“Taking into consideration aerosols and tropospheric ozone is essential to properly estimate the evolution of climate in the coming decades, and in the long run long-lived greenhouse gas dominates the radiative forcing” says Didier Hauglustaine. Lots of questions also surround methane, a powerful greenhouse gas but with quite a short lifespan. It can be emitted by the combustion of fossil fuel, but also by flooded areas and especially wetlands and rice-fields, and contributes to tropospheric ozone production. “Methane is an important gas in the fight to reduce global warming and emcompasses numerous uncertainties and discrepancies among researchers, linked to its emissions but also its degradation in the atmosphere” highlights the researcher. Studying how methane contributes to tropospheric ozone represents a major concern for researchers, in particular at the LSCE.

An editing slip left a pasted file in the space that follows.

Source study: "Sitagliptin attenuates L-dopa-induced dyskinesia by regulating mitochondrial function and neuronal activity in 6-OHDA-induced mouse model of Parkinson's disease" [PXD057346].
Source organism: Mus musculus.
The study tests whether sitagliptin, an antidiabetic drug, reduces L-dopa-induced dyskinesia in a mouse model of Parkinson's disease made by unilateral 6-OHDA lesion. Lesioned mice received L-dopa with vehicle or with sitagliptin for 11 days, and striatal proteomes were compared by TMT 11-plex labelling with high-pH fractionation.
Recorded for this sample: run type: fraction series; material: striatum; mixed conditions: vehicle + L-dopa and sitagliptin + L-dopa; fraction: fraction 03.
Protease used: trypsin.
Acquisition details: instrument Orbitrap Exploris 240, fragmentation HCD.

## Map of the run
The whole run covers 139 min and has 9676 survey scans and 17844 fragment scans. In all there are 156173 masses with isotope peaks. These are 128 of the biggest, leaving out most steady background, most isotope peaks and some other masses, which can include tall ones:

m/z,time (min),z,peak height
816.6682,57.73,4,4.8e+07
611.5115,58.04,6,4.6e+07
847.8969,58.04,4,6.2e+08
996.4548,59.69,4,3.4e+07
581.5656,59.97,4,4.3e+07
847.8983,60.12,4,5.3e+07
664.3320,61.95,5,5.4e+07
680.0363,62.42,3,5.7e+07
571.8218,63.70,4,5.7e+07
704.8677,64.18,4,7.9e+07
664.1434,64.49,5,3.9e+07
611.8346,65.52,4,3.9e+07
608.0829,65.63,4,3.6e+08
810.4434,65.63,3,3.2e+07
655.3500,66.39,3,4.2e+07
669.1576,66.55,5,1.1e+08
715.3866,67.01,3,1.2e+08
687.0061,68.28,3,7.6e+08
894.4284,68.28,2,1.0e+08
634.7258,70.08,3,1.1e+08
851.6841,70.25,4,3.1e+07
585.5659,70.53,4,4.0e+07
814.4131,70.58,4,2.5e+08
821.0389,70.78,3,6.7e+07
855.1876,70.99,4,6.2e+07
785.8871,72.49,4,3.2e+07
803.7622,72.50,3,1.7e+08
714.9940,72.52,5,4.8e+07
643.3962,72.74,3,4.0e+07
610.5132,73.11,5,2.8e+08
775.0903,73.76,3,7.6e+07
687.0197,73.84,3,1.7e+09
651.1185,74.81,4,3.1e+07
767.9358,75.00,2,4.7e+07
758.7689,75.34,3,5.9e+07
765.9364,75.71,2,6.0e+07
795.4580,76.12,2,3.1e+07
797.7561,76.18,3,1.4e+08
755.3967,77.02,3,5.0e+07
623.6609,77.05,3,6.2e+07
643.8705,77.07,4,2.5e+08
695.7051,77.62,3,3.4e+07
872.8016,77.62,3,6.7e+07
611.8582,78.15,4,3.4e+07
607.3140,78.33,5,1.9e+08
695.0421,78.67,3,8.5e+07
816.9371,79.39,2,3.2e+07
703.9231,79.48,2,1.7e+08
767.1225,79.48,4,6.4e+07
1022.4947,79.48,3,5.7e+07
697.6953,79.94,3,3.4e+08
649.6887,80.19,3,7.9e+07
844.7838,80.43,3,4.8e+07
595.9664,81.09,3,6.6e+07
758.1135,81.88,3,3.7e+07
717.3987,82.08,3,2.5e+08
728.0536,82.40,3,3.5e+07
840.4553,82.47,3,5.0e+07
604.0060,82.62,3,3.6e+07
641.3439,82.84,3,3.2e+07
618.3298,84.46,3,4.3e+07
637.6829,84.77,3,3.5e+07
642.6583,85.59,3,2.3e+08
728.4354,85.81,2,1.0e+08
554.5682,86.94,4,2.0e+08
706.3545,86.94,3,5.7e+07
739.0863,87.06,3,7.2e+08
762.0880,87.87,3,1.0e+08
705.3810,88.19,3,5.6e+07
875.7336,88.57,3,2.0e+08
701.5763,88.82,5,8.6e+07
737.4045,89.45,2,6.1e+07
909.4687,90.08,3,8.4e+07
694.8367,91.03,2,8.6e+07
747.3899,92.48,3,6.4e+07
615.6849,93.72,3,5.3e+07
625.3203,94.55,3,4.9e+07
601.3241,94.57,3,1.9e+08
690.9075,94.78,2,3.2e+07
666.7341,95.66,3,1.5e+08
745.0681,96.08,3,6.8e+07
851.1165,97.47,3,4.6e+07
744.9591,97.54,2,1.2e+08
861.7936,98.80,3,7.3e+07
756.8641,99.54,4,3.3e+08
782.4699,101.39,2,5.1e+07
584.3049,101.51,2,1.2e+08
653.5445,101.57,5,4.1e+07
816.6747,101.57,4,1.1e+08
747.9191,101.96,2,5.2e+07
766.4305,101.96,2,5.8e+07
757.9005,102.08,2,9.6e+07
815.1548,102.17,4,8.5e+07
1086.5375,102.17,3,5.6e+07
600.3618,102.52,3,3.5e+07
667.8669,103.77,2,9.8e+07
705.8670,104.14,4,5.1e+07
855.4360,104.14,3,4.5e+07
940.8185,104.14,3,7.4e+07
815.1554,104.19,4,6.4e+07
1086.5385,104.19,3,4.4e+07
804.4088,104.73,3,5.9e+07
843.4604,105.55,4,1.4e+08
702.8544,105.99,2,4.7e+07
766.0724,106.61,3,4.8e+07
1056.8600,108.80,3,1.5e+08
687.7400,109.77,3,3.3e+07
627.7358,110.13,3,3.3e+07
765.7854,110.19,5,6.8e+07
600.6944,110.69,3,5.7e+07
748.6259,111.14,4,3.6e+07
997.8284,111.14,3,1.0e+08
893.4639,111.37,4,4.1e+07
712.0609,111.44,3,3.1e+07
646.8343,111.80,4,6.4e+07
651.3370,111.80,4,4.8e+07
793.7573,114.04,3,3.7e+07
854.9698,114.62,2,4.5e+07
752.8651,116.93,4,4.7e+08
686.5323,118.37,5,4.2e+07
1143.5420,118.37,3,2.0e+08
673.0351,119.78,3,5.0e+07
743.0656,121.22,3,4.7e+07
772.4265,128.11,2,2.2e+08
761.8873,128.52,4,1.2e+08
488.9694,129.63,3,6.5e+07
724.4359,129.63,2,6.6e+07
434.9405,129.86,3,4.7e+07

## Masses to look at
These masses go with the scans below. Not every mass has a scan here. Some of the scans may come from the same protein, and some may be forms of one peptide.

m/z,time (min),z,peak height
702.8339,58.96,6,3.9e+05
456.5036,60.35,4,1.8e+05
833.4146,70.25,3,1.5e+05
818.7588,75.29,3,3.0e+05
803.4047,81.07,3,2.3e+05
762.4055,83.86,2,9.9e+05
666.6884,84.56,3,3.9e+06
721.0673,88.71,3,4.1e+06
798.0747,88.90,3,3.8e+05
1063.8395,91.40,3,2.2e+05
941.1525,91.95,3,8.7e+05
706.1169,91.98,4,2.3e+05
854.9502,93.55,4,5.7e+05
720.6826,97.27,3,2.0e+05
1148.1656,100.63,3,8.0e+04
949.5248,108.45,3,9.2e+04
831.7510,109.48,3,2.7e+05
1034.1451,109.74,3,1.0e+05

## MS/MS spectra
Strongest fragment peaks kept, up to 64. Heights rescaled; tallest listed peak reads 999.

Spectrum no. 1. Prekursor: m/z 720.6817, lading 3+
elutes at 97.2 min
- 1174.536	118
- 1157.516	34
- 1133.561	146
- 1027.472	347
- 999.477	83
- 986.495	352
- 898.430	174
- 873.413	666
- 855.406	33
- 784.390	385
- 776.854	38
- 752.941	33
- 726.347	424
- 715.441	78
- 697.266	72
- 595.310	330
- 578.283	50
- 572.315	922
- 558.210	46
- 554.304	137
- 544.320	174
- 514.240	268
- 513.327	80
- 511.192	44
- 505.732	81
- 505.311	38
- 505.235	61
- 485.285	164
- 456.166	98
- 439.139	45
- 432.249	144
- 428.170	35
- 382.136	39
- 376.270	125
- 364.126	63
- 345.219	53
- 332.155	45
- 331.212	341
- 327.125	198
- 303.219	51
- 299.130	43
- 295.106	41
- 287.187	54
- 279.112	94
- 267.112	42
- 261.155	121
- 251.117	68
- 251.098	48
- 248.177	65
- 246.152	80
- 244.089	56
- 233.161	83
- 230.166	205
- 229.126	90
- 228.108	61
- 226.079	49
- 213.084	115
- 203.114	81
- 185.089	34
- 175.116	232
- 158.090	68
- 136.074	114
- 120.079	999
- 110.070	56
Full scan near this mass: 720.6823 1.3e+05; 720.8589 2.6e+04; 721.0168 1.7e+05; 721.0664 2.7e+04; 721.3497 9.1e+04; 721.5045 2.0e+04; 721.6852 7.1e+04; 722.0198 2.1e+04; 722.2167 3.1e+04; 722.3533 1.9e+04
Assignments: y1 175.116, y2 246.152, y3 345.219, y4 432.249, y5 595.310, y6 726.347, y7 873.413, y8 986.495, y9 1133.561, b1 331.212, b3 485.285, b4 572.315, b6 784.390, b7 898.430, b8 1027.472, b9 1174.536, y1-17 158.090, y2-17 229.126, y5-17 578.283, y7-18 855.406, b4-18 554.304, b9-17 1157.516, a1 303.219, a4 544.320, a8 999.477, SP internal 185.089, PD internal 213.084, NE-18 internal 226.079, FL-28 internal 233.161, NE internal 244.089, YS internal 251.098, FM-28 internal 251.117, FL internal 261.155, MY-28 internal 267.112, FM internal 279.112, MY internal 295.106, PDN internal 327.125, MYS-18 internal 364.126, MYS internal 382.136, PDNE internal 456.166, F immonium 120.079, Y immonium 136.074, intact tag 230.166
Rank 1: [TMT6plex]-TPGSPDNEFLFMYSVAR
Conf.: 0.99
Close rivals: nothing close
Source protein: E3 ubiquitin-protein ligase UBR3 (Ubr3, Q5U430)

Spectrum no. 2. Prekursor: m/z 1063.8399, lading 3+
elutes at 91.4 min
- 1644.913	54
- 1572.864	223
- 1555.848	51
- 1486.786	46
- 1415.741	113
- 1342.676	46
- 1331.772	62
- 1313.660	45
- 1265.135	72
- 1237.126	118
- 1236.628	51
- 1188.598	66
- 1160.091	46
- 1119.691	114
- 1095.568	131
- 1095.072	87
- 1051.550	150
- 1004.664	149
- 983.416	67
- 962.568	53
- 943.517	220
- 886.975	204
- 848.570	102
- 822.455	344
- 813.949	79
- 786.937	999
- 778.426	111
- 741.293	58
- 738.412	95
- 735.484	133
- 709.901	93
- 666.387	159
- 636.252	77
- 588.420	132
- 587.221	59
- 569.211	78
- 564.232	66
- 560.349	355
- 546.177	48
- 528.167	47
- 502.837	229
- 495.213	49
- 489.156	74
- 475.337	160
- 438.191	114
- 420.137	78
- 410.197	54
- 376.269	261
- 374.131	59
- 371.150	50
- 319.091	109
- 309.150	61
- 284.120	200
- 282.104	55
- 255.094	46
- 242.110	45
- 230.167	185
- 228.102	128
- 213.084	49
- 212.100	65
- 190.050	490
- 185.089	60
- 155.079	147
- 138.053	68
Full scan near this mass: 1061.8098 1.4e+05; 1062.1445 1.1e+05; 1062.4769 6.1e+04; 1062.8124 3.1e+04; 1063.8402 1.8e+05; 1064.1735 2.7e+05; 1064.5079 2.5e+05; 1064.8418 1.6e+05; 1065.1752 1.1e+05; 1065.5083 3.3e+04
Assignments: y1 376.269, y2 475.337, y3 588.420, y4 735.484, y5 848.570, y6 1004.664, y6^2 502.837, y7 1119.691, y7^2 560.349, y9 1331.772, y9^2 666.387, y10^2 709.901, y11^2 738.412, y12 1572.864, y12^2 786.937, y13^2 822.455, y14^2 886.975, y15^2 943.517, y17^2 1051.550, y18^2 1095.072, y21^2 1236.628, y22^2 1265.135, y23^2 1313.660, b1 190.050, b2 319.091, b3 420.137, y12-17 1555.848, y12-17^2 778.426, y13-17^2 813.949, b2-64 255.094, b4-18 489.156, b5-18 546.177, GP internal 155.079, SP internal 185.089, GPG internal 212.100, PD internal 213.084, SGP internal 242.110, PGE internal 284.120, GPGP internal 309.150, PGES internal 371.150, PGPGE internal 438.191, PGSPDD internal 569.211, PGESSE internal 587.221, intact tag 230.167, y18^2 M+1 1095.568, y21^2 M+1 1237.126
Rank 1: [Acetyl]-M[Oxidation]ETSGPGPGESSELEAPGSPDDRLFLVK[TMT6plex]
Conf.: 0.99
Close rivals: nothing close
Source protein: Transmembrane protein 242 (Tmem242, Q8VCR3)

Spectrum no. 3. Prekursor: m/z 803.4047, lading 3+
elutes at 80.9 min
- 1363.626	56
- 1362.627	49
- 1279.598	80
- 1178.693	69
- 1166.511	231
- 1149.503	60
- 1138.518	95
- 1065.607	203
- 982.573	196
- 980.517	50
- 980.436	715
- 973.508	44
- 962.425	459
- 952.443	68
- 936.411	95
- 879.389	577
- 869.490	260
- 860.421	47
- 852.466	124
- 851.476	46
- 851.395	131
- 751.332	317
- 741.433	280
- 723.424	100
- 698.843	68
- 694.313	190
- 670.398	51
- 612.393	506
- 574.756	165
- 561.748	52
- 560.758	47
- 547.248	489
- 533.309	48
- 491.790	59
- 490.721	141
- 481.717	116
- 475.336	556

What’s next?

The interactions between atmospheric gas are complex to detect and one aspect quite difficult to measure really interests researchers : the oxidising power of the atmosphere. Precursors bring ozone production in the troposphere, which gives way for one key molecule called hydroxyl radical OH. In the atmosphere it oxidises most of the gas-state pollutants, including methane. Therefore, the more oxidising radicals in the atmosphere, the more other pollutants will be destroyed. Thus their impact on the radiative budget, in the case of methane for instance, will be reduced.